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  7. Hmmm, I think it´s too cheap a shot to only call out the media for this. It´s more about people who are not willing to take the time and effort and educate themselves (given that there is a growing number of people who, due to their economic situation, don´t even have the time to go on the net or read a book). And when talking about Africa (me only generalizing on Nigeria, Benin and Cameroon) the fact that people who emmigrated don´t tell the truth to their people (it´s a cultural thing).

    I know I pounded over my Germaness quite a bit here but I think it´s relevant. For decades we were depicted as mean Nazis. Every of the first few James Bond movies had a German actor as villain. Saturday Night Live showed females in Dirndl who didn´t shave their armpits and still in 1988 there were German terrorists fighting against John McClane in Die Hard. The art is to simply not care. So there is yet another movie about Hitler and the Nazis and how horrible the German language is? So what! Let ´em be. The people who really care will see that some of us are actually quite nice. The other ones shall say and think and watch whatever they want.

    Ignorance is a bliss!

    Besides that. India is a tough country. So are the African countries I´ve seen. And honestly I prefer having a negative picture in my head and being prepared for the worst and being positively surprised than dreaming of glass palaces and beautiful gardens only to awake in Mumbai traffic with a half dead baby in my lap and it´s mother begging for a few INRs (happened to me not too long ago!).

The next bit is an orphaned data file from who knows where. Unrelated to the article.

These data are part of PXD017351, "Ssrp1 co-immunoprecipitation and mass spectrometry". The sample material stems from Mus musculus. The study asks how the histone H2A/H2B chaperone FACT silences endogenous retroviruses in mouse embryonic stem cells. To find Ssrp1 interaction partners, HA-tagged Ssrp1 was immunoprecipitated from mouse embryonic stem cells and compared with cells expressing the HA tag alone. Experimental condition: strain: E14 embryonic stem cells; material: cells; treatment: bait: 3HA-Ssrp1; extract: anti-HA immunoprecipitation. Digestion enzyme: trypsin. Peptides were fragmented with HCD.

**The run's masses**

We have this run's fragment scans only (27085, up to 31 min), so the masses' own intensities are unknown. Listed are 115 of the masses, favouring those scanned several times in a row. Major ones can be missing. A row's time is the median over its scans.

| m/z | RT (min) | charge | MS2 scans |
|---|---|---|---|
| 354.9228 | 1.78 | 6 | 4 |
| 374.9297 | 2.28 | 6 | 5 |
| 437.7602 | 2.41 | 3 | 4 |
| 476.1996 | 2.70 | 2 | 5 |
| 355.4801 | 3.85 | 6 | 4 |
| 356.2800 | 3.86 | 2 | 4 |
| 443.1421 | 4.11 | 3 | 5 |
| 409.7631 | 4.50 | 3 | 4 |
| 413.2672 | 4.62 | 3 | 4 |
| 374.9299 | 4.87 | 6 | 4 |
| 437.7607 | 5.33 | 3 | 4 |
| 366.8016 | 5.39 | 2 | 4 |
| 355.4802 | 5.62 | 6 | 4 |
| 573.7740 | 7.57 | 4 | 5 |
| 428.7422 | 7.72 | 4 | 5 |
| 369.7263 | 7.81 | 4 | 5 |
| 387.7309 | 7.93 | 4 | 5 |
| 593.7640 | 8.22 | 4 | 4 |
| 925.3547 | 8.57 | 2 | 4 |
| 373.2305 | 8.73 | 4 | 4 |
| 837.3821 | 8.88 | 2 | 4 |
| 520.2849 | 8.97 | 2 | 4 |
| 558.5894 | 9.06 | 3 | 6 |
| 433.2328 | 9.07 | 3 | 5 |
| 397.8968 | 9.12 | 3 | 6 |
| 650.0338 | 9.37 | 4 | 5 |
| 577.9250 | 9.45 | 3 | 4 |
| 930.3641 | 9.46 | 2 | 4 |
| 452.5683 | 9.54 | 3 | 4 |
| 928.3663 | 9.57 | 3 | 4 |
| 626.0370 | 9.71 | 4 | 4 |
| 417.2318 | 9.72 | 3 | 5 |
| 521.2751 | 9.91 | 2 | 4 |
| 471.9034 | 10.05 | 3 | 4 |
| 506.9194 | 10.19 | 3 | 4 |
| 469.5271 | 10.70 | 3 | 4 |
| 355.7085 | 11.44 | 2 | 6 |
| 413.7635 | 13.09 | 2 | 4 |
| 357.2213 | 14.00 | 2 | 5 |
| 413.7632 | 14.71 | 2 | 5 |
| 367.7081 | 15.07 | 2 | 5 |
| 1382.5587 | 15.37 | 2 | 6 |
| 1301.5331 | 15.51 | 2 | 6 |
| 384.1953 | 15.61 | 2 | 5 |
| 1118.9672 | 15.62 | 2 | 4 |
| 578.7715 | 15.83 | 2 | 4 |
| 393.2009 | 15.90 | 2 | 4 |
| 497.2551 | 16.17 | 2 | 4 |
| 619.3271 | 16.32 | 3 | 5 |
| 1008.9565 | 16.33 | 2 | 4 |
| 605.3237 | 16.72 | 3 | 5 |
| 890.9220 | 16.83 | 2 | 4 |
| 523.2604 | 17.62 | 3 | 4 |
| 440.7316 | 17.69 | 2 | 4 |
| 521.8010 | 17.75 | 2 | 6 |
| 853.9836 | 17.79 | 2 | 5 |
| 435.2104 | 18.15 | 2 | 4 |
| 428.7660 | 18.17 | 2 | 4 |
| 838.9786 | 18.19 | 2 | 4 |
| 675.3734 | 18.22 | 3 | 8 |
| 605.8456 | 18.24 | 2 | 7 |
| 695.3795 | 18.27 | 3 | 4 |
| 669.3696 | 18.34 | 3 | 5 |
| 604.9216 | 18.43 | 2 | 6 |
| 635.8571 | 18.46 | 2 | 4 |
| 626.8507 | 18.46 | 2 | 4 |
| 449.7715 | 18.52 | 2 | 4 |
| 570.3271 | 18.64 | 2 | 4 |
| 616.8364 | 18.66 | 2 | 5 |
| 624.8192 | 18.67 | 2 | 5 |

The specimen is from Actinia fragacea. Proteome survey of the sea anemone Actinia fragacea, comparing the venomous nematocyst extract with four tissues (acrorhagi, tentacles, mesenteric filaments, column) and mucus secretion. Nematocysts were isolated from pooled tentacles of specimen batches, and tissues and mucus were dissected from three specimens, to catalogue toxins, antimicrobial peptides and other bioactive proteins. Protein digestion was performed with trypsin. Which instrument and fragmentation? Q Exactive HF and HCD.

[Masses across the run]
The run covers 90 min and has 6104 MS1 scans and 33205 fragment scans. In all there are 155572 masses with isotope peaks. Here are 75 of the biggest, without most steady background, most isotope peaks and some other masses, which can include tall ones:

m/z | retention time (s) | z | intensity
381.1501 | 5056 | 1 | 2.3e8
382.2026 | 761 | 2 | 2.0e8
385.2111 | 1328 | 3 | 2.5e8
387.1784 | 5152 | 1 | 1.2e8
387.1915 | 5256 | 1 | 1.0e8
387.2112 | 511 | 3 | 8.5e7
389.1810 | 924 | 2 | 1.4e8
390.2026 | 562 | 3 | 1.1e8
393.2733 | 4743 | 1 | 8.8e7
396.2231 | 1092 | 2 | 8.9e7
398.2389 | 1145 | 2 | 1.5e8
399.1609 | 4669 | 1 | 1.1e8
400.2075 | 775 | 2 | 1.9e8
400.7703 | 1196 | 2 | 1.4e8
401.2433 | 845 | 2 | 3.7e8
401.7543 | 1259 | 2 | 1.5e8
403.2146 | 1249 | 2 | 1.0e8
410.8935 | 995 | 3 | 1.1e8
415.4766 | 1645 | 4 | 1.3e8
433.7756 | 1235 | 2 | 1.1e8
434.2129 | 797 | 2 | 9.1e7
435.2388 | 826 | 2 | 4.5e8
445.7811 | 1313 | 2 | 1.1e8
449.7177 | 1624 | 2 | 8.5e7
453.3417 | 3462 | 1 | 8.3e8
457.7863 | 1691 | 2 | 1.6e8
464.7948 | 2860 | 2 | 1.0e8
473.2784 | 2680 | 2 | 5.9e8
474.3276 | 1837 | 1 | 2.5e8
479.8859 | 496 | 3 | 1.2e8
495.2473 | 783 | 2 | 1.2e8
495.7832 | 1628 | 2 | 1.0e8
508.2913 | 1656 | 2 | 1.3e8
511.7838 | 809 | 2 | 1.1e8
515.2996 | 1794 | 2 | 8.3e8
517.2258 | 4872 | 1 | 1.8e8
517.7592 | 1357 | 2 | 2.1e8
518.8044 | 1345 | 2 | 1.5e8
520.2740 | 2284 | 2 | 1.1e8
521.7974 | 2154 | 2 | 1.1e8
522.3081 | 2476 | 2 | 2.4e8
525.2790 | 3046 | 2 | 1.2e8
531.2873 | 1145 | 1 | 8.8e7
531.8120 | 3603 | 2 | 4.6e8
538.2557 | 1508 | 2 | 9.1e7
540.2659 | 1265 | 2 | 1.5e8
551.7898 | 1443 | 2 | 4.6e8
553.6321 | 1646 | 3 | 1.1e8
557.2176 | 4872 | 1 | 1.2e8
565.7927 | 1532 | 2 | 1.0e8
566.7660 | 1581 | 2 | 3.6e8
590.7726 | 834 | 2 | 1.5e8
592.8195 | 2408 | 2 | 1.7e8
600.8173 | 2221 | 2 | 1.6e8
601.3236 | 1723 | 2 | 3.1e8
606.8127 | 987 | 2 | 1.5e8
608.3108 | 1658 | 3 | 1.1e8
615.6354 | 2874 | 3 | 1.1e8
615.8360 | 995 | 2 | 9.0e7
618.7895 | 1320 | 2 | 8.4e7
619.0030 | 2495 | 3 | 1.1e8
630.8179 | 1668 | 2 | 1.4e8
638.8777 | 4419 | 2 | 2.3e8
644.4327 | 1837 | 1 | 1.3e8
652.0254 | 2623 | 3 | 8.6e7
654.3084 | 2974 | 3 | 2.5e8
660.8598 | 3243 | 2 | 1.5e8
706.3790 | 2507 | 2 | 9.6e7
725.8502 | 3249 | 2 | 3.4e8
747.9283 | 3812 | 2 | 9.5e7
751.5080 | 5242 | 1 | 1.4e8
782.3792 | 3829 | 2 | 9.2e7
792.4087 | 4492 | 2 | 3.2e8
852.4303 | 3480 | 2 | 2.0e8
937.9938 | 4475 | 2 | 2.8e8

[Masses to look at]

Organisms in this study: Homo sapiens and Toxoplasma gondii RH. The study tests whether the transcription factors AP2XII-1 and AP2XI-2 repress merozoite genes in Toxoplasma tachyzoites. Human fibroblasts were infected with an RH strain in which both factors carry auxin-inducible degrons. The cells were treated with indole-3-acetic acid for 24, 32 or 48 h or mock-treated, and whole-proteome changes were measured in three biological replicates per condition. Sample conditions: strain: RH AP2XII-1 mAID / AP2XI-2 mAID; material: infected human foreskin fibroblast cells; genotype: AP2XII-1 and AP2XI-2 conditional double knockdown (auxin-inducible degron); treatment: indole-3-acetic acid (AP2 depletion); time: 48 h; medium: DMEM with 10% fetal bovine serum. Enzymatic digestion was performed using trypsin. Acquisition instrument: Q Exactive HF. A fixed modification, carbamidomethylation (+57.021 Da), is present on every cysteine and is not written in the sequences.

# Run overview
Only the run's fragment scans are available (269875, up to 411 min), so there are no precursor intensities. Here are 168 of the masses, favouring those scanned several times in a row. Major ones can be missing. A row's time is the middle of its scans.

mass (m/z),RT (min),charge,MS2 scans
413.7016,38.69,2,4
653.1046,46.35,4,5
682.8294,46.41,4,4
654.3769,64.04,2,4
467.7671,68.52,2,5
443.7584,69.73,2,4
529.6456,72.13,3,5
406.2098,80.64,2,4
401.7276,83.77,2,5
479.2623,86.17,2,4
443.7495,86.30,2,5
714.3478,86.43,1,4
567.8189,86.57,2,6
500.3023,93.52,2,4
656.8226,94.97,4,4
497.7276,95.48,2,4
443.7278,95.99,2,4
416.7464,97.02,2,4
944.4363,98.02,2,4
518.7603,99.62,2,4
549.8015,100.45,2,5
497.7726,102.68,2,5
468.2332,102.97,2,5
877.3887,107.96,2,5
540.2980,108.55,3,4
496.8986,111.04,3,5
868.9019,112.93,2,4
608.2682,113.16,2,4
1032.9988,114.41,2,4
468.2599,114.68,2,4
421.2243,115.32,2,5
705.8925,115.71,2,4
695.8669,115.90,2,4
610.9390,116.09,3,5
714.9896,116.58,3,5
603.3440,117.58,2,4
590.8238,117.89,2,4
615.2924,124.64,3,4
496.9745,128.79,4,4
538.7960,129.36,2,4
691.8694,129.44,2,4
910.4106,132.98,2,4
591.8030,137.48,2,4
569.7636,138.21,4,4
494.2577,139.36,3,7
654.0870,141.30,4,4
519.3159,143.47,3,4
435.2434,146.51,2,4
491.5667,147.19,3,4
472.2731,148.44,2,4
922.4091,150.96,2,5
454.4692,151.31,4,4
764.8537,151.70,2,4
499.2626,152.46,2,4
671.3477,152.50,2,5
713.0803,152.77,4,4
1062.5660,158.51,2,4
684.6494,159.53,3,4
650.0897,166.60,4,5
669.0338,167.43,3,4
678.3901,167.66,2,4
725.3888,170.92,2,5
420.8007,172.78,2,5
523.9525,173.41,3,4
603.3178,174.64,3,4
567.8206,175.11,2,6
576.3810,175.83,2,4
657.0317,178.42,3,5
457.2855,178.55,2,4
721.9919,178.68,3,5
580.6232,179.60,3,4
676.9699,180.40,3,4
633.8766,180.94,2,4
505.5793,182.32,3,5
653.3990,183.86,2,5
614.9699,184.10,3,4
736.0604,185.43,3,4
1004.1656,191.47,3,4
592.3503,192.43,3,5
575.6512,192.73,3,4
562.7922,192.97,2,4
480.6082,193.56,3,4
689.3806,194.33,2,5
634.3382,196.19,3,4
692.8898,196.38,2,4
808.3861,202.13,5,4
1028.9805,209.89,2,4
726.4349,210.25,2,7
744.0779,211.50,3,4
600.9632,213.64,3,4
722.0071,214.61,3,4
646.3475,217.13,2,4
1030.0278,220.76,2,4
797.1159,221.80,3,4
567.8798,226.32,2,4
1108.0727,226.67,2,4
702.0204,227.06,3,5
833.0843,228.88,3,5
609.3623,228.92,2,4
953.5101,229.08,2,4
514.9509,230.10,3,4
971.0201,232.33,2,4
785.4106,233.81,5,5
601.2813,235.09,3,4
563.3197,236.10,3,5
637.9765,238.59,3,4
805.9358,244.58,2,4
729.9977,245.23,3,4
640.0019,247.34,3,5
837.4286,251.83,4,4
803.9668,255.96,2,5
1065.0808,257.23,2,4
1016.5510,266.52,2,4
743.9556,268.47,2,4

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  8. While the media isn't the only culprit, they do play a big part in promoting this distortion. It seems to me that each country seems to promote the ideal that all other countries are bad in some way. It is very disheartening.

    I don't watch the movies you mentioned that portray Germans as Nazi's. I'm glad because that is ridiculous too.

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  9. A very thoughtful article ! What I personally feel is that each country or region has a culture that suits its people best. Every culture is made by the people and not that people are forced to accept the culture of their land. And people accept the culture of their land because they are satisfied and happy with it. All things which are unsuitable to people of a region are discarded from their culture with the passage of time. Thus, any prevailing culture is the best for the people who follow it.

    Still we can find people who are immature enough to consider one culture to be better than the rest instead of accepting differences in cultures. A very common example is of some Indians who are so bitten by the American bug that one feels sorry for their state of mind. One such example I found here :

    http://www.bhagwad.com/blog/2012/rights-and-freedoms/not-just-different-cultures-some-are-better-than-others.html/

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  10. Thank you. Your thoughts are good, I agree with a lot of what you said. I found a very interesting article discussing just what you said today. It was talking about how genetic traits that are disappearing over time and how people are becoming more and more alike across the globe.

    I think we are also seeing some of what you mentioned in India now. The recent unfortunate events have sparked the people to demand a change in the people and the government. People all over the world do similar things to get rid of what they feel are bad aspects of their own cultures.

    Thanks for your comment!